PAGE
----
A caliphate is a region governed by Sharia law. It looks like the idea of a caliphate is about over. The grip of the Islamic State is weakening. This is happening in Syria as Assad gains power. It is true in Iraq as Iraqi forces take Mosul. It is now taking place in Libya as unity forces are ousting the Islamic State from Surt.
Experts warn that this is not the time to start cheering. Each of these countries faces different problems. But they all have problems in common.
The problems in common have six parts. The first is factions. The second is Arab politics. The third is outside the region powers. The fourth is the Islamic State. The fifth is broken economies. The sixth is migrants.
Factions. In all the countries, no single army will be in control. Syria has the strongest government. Rebel groups might lose territory. They will continue to oppose President Bashar al-Assad. In Iraq, the Kurdish forces will be active. The breach between Shiite and Sunni will continue. Libya has groups that are strong in different regions, but that have not yet come together.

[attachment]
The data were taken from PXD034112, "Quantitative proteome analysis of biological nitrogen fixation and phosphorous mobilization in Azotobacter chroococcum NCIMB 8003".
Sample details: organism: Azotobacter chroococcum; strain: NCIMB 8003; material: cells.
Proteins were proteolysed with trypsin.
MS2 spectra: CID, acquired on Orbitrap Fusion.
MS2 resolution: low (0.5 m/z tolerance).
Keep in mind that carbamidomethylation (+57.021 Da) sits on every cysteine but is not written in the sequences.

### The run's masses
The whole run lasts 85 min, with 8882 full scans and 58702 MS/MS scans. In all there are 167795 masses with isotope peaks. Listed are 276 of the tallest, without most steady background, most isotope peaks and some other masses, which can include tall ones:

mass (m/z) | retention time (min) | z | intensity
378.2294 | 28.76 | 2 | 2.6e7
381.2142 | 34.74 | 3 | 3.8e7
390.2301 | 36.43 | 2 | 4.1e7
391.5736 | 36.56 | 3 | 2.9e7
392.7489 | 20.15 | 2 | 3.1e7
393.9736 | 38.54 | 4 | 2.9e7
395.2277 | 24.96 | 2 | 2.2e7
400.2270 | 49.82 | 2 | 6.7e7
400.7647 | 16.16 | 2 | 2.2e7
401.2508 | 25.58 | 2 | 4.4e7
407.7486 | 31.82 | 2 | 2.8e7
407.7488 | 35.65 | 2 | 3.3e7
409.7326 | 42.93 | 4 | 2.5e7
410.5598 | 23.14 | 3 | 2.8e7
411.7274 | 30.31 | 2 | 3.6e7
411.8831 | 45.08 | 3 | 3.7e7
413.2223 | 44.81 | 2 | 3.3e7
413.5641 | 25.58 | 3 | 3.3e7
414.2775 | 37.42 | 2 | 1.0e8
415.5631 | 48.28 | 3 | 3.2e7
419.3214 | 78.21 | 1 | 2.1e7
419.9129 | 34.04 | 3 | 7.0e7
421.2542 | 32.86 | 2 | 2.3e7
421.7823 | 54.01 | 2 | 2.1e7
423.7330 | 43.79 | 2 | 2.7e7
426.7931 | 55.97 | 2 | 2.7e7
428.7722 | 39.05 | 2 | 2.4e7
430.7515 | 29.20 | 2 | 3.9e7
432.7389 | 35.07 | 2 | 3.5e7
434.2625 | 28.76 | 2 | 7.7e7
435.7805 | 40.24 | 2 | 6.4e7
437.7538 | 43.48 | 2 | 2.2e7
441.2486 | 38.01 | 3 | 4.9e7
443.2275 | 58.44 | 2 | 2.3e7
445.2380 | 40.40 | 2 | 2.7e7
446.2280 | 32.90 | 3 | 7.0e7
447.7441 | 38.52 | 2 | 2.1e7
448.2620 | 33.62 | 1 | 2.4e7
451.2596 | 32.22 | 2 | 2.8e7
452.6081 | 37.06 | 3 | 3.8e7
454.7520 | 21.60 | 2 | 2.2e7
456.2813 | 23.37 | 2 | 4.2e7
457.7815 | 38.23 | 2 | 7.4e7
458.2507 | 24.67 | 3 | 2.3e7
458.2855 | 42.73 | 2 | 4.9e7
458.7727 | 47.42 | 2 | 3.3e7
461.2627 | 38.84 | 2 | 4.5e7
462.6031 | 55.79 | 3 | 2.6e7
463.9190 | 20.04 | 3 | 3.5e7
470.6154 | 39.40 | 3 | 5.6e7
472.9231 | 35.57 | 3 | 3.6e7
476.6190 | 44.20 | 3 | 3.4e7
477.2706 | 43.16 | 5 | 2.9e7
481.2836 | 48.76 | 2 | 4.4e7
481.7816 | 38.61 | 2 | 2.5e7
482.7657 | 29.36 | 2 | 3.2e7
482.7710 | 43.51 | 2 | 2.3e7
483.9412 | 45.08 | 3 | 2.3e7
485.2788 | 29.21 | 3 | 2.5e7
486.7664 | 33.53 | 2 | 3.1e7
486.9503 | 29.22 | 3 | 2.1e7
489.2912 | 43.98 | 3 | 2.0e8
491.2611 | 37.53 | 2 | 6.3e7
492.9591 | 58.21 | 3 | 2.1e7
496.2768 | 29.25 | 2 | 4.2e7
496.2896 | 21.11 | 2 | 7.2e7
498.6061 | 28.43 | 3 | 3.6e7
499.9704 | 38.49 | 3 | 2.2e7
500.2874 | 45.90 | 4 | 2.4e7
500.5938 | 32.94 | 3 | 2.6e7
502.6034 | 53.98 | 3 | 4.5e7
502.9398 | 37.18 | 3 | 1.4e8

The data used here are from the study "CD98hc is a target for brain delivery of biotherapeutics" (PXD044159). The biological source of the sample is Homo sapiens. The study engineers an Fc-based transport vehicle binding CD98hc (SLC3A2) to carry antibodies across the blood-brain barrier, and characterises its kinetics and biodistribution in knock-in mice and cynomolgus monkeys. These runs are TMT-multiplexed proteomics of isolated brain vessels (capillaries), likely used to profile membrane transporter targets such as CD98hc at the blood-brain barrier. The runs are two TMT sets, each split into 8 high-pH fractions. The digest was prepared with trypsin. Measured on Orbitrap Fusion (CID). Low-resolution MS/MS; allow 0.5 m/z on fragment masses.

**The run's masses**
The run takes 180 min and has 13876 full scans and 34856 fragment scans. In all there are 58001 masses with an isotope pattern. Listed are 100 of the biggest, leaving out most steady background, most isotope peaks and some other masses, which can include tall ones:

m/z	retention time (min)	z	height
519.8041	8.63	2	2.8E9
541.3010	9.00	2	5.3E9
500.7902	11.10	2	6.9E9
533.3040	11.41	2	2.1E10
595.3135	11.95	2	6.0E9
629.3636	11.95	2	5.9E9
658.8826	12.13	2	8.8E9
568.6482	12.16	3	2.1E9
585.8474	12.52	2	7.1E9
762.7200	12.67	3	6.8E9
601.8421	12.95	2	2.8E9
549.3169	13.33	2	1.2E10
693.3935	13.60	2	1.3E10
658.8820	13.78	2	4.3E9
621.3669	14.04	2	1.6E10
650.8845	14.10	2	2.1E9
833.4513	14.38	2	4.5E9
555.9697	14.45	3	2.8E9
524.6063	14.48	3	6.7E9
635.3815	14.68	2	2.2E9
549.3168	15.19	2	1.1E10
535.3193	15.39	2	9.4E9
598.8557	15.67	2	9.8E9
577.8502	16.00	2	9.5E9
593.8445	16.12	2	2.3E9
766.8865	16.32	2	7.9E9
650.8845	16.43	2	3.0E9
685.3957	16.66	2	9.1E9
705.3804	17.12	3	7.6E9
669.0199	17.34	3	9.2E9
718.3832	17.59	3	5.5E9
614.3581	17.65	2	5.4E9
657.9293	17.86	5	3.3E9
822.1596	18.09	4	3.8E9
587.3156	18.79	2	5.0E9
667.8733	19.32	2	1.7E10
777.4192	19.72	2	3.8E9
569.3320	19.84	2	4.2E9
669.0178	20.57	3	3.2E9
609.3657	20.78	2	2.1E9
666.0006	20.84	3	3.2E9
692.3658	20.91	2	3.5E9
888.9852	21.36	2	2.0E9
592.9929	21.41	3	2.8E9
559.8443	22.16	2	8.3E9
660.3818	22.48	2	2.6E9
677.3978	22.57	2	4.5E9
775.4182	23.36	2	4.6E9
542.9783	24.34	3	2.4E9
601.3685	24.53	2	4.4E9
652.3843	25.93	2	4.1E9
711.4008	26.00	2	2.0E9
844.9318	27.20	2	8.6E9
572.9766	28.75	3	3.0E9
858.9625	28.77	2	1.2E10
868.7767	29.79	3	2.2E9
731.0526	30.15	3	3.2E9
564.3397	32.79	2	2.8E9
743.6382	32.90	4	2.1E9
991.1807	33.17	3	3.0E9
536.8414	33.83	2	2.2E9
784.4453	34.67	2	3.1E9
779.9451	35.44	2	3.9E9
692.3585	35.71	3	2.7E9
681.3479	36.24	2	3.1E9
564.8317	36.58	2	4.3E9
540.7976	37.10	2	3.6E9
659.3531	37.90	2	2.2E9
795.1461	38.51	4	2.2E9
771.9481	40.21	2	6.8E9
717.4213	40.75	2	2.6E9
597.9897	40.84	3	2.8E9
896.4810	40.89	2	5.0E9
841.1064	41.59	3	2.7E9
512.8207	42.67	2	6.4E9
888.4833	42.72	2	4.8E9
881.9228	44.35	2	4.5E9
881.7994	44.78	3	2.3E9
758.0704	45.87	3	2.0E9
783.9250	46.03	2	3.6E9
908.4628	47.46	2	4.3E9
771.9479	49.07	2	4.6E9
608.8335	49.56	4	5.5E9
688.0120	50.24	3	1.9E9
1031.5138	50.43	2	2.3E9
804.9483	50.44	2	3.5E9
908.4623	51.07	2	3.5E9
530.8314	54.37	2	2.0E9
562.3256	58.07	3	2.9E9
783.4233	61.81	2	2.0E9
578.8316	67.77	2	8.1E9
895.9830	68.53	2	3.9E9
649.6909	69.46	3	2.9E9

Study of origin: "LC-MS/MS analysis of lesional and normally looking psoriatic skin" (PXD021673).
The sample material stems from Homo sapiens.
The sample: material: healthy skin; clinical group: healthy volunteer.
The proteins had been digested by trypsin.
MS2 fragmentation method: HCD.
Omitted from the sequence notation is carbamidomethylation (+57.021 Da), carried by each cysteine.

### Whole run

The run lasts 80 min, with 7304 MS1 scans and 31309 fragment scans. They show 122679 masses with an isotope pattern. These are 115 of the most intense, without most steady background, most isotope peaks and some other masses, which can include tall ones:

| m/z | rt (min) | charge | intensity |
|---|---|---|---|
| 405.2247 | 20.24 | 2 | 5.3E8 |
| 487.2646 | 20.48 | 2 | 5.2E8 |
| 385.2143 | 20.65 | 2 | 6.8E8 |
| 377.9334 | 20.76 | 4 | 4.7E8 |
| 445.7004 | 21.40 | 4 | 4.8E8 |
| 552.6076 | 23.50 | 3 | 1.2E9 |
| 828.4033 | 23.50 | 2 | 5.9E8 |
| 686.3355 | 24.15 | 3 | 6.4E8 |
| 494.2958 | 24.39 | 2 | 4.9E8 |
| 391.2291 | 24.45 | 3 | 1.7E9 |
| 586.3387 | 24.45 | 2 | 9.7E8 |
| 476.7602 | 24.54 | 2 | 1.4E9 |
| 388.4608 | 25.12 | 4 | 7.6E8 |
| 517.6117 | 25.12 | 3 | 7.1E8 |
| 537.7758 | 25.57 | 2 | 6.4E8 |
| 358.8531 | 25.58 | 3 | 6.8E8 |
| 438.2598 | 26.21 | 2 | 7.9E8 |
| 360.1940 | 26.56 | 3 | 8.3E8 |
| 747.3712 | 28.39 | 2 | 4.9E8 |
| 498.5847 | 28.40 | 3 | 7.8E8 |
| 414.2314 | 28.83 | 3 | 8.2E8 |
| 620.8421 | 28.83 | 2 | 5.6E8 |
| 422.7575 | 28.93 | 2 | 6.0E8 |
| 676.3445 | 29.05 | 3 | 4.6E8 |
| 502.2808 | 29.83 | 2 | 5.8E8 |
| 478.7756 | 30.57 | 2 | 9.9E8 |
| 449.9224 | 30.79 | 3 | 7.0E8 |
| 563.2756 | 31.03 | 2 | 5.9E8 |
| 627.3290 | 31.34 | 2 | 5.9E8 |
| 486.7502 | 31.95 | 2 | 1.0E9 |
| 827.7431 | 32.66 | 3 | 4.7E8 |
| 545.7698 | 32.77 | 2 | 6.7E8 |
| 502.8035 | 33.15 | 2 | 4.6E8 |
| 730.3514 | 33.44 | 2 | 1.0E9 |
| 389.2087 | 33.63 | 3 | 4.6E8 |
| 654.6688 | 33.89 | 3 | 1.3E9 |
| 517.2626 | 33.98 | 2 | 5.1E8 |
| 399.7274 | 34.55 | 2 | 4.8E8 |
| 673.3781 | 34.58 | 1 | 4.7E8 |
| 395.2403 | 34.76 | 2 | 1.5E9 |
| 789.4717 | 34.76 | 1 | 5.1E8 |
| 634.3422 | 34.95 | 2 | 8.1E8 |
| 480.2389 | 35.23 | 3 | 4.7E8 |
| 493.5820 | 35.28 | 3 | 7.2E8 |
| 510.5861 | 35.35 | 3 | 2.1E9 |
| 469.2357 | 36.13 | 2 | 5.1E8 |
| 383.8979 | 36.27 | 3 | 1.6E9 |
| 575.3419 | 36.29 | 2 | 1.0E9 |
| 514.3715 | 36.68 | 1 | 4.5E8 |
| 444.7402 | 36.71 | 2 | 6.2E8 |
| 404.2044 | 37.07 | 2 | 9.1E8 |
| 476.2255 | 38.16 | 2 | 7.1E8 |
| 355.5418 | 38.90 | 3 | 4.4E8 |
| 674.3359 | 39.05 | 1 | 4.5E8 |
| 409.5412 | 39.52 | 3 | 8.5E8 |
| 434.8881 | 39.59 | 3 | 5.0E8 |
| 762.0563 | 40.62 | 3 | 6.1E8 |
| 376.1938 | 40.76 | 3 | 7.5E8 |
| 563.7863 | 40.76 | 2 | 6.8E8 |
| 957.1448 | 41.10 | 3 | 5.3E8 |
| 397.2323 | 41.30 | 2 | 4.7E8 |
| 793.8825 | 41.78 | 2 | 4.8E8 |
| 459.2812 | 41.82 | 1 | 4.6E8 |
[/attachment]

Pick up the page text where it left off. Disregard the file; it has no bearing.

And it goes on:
Arab Politics. Saudi Arabia and Iran are enemies. Sometimes they have interests in common. Most of the time they back different groups that are trying to seize control of the country. Most of the Saudis are Sunni. Most of the Iranians are Shiite.
Outside the Region Powers. The United States and Russia are using the Middle East as a proxy for the cold war that ended more than a decade ago. Why the fight? It is hard to answer. It is no longer about oil. President Putin of Russia wants his country to be a world power again. President Obama does not think it is worthwhile to take on the Russians.
Islamic State. There is no reason for them to stop trying to build the caliphate. They are religious fanatics.
Broken Economies. Syria, Iraq, and Libya never were booming countries. Now, the wars have destroyed the rest of their economies. There is no money to rebuild.
Migrants. Returning home is always a goal. How can millions return?
Defeating the Islamic State is important. But it is just the beginning.
Source: The New York Times December 6, 2016